This being my first impression of the company in action, I also noted how much laughing and joking filled the room. At 30 guests, this was the largest group I’d travelled with, and I’ve seen tour leaders lose it with much smaller groups, but Peter’s laid back personality, and genuine enjoyment of what he does set the perfect tone for everyone to make the most of what for many was the trip of a lifetime. So thorough was his prep, that questions were few, and quickly led to “when do we eat?” – another good sign.
In fact the prep was started a few weeks ago – when I received Peter’s detailed trip itinerary emailed to all guests shortly before the trip begins. At first I balked at the size of the attachments that threatened to clog my email account, but that was easily forgotten when I started pouring through pages of ride maps, detailed cue sheets, climb elevation profiles, pre-trip preparation info, details on how and where they’d see the racing so even the most clueless could stay on course, plus detailed maps for each of the 9 daily rides.
A lot of info – the most I’d seen provided by any Tour company I’ve travelled with – but again, all stuff that got me even more pumped to join this tour, and confirmed that I’d be in good hands on this well organized adventure.
Onto The Ride!
This trip’s day 4 ride was a 70km circuit running counterclockwise from our second base in Alleghe to take in the 1601 meter Passo Duran & 1773 meter Passo Staulanza – two climbs I’d yet to ride but had heard good things about. This area of the Dolomites is riddled with amazing climbs and ride routes – many made famous by the Giro, and many more not.
Morning breaks from my room at the Sporthotel Europa in Alleghe.
When I opened the obligatory blackout shutters (those Euros do know how to keep a room dark at night), I was greeted with a tranquil view of a shadow shrouded lake, just waiting for the sun to rise over the local peaks – perfect conditions for the day ahead.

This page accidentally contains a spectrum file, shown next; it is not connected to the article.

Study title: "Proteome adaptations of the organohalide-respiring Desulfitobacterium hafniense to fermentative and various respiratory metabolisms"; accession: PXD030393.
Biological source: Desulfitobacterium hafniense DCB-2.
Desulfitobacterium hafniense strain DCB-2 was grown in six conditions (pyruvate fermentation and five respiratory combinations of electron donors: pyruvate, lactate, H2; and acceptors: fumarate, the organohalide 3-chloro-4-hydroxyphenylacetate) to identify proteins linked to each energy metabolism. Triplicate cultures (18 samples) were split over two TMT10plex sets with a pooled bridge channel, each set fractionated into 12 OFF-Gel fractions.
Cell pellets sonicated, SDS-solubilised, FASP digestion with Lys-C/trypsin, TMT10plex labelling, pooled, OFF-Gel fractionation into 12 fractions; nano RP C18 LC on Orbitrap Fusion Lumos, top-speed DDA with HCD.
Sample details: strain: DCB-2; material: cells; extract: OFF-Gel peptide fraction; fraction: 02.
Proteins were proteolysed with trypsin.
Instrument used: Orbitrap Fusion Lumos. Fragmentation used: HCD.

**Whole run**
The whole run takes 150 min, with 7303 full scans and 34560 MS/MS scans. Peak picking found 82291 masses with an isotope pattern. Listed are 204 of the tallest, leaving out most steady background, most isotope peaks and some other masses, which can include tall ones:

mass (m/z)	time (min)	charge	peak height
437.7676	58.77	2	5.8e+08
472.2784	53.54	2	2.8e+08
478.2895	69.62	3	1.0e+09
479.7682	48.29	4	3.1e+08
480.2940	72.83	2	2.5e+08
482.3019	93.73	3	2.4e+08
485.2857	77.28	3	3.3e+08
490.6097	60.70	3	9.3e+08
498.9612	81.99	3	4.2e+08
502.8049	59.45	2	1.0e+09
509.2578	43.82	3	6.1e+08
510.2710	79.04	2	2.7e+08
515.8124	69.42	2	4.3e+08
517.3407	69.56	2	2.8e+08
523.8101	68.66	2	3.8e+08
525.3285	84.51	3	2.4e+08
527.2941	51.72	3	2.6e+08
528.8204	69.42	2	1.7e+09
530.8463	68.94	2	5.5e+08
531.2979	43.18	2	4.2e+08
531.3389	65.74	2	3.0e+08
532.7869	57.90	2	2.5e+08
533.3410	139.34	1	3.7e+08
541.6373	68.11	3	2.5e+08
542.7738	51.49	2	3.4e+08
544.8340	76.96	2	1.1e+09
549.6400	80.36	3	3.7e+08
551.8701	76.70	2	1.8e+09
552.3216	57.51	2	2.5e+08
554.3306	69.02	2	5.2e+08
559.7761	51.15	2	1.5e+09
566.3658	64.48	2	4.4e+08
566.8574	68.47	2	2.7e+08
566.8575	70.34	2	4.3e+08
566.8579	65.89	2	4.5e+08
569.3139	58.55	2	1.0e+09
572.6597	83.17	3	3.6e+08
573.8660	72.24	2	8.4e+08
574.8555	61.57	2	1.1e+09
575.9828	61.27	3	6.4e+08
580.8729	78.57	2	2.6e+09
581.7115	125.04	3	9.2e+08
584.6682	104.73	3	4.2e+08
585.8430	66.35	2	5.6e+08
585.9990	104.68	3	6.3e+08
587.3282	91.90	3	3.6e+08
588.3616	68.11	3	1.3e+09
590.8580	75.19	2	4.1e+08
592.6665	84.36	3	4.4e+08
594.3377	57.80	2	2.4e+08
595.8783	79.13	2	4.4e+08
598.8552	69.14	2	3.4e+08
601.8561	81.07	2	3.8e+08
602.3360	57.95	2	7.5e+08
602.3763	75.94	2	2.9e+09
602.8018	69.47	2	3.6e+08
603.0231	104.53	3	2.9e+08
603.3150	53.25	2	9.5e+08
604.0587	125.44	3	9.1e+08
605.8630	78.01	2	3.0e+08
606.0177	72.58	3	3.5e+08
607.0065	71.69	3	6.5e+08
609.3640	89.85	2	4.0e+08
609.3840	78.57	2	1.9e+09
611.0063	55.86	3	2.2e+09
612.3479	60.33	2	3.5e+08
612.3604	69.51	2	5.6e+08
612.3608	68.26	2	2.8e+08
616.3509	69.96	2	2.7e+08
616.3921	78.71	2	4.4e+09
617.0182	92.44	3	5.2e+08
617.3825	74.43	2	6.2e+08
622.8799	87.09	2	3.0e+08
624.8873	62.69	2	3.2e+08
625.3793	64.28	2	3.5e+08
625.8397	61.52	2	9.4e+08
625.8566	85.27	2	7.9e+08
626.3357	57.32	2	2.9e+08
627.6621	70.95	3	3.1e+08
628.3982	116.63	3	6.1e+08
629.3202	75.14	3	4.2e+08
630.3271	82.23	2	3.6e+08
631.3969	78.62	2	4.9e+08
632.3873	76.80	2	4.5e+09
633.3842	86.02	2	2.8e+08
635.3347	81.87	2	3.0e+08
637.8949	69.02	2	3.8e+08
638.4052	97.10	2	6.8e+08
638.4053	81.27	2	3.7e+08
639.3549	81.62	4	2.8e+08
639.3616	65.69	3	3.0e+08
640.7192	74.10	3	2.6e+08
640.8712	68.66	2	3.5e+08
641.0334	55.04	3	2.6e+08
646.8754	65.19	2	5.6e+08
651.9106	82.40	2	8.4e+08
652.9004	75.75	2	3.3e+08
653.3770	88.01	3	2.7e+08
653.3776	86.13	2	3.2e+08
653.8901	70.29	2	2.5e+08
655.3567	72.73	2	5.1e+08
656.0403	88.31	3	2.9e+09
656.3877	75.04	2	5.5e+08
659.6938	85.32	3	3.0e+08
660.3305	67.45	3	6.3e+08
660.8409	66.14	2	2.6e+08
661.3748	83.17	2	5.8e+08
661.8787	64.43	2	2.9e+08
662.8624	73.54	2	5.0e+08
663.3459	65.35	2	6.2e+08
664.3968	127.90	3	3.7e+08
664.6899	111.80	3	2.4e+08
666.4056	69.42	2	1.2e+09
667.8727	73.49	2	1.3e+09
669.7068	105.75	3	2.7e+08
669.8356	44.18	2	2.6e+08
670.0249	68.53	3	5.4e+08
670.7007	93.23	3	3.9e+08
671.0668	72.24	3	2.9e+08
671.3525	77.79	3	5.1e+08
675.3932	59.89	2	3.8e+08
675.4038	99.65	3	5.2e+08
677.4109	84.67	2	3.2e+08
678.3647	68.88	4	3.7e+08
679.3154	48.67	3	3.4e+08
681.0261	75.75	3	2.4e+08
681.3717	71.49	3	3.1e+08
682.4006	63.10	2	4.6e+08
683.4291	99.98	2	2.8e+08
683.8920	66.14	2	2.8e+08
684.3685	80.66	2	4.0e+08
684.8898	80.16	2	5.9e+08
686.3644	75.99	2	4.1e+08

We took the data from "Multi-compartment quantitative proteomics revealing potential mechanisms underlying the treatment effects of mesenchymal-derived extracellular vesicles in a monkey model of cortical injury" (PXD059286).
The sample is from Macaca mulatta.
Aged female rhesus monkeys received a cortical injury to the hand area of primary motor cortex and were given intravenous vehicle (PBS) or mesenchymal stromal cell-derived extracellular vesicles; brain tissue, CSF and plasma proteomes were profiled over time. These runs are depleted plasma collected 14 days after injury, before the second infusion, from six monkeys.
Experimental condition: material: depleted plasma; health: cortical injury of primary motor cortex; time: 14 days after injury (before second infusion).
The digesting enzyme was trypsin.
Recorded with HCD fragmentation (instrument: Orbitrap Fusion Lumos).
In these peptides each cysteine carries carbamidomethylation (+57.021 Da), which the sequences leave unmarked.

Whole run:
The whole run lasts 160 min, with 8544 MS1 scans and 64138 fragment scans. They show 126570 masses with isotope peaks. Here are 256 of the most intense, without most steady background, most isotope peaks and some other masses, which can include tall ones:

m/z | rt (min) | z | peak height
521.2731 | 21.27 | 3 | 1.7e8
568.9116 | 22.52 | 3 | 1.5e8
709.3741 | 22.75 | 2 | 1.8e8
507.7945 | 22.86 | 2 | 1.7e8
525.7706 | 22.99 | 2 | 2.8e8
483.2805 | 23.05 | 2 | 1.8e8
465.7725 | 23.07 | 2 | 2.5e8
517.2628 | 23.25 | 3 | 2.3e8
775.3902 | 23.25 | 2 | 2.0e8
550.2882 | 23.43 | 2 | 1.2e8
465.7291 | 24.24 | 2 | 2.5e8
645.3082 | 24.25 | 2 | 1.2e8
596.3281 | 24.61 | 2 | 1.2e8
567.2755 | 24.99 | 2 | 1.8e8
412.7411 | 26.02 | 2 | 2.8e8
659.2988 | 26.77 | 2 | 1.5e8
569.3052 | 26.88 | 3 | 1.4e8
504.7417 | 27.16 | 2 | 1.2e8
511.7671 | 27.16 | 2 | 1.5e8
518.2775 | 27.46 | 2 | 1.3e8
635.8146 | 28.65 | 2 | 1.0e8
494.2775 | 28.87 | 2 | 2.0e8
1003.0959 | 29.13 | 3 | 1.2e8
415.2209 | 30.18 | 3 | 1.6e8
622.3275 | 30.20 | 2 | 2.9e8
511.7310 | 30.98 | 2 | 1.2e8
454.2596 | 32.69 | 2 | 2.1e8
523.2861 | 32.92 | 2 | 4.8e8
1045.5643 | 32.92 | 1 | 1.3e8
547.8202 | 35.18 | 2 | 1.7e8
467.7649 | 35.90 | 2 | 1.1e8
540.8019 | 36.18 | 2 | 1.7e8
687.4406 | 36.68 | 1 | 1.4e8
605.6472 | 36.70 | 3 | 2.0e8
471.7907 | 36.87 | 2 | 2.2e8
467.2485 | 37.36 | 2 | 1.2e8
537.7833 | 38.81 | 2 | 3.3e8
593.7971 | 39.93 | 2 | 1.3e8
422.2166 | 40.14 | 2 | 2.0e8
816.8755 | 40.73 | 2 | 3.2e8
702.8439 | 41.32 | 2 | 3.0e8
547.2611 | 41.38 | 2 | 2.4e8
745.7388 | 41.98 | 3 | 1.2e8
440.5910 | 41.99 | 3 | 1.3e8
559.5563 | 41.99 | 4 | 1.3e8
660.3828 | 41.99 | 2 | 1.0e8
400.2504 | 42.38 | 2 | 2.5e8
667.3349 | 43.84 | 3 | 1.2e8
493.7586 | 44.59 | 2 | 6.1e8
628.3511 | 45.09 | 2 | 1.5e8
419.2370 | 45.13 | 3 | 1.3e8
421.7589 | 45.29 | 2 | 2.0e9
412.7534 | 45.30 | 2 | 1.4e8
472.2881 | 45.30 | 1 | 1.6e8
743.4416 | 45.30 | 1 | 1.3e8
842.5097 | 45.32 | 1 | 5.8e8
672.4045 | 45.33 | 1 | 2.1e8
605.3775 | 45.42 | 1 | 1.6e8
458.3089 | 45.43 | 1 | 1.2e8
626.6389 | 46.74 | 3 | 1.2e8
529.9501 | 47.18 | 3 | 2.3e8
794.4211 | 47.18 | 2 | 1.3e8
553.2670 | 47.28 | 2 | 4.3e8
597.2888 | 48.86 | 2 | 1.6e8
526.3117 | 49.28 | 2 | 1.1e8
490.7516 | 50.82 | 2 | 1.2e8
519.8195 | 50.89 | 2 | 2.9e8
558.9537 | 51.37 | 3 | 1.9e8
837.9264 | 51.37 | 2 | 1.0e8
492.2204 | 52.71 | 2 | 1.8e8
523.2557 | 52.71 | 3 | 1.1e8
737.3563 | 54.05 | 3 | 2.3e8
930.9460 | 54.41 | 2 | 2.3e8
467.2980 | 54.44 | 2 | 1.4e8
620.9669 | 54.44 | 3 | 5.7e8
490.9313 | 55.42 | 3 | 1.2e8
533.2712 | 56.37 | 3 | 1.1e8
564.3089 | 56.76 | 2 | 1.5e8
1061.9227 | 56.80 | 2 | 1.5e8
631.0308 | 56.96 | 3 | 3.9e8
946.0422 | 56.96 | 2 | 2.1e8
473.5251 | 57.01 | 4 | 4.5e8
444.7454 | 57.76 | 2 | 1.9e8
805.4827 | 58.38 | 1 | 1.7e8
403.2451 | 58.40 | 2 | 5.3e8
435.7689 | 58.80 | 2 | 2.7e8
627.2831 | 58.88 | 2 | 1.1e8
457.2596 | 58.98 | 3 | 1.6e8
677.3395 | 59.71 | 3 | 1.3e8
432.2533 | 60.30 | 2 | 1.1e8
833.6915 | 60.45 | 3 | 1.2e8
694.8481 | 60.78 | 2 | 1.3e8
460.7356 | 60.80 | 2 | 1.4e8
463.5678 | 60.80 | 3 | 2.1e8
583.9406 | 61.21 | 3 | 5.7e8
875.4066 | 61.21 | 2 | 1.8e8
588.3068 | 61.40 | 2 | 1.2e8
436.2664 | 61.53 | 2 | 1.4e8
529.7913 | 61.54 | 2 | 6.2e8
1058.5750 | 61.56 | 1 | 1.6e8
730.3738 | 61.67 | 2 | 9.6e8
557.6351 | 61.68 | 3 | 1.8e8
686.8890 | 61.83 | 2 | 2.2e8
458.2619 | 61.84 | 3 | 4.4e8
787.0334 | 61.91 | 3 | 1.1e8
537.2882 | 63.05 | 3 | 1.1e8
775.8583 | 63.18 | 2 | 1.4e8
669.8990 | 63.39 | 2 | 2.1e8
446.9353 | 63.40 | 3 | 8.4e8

With an established reputation for lots of riding on their tours, Thomson also gets that the most important meal of the day is the first one. I arrived to an already bright and buzzing breakfast room ready to load up on another certifiably hearty breakfast with all the pre-req’d energy you’d want – whole grain cereals, fruits, baked goods (I can’t get enough of those chocolate stuffed Euro-croissants), cheeses and sliced cold cuts, plus some hot dishes like frittatas, and more. Being Italy, of course they served up the best coffee you’ll have anywhere.
Guests can save the hassles of travelling with their own bikes by renting one of the new Orbeas Peter has in his fleet.
Daily rides usually start between 8:00 – 9:00 AM, depending on the route, but always laid out at the previous evening’s group meeting. Another nice touch I noted was that Thomson’s tech staff have guests’ bikes neatly wiped down from yesterday, and lined up in pro-looking orderly fashion. That was a nice touch that was appreciated by all, and again something I’d not seen before on a tour.
Peter not only leads by example (ie: rides at the front), he also shoots helmet-cam video along the way.
Riders on Peter’s tours are usually sorted into groups based on fitness and ability, and the 30 guests on this trip were split into A, B, & C groups, with a Thomson Tours staff rider and a support van assigned to each group, I’d only been with the group for a day, I’d yet to meet everyone, so with several hours on the bike ahead, I figured I’d start with the A’s, then drop back to the following groups as the ride went on, allowing a chance to meet and ride with a bunch more of the guests.
Peter is an established rider – there’s no question he loves to ride his bike (and enviably started a business that allows him to do it more than should be legal for a ‘working man’), and he often leads the fast A group. Lucky for me, (and my lack of fitness) that the first 19km of today’s route was a gentle descent through one of the uncountable valleys of the region. The air was cool, the wind at our backs, and we were going downhill – a perfect start to what would be for me my biggest climbing day in over a year.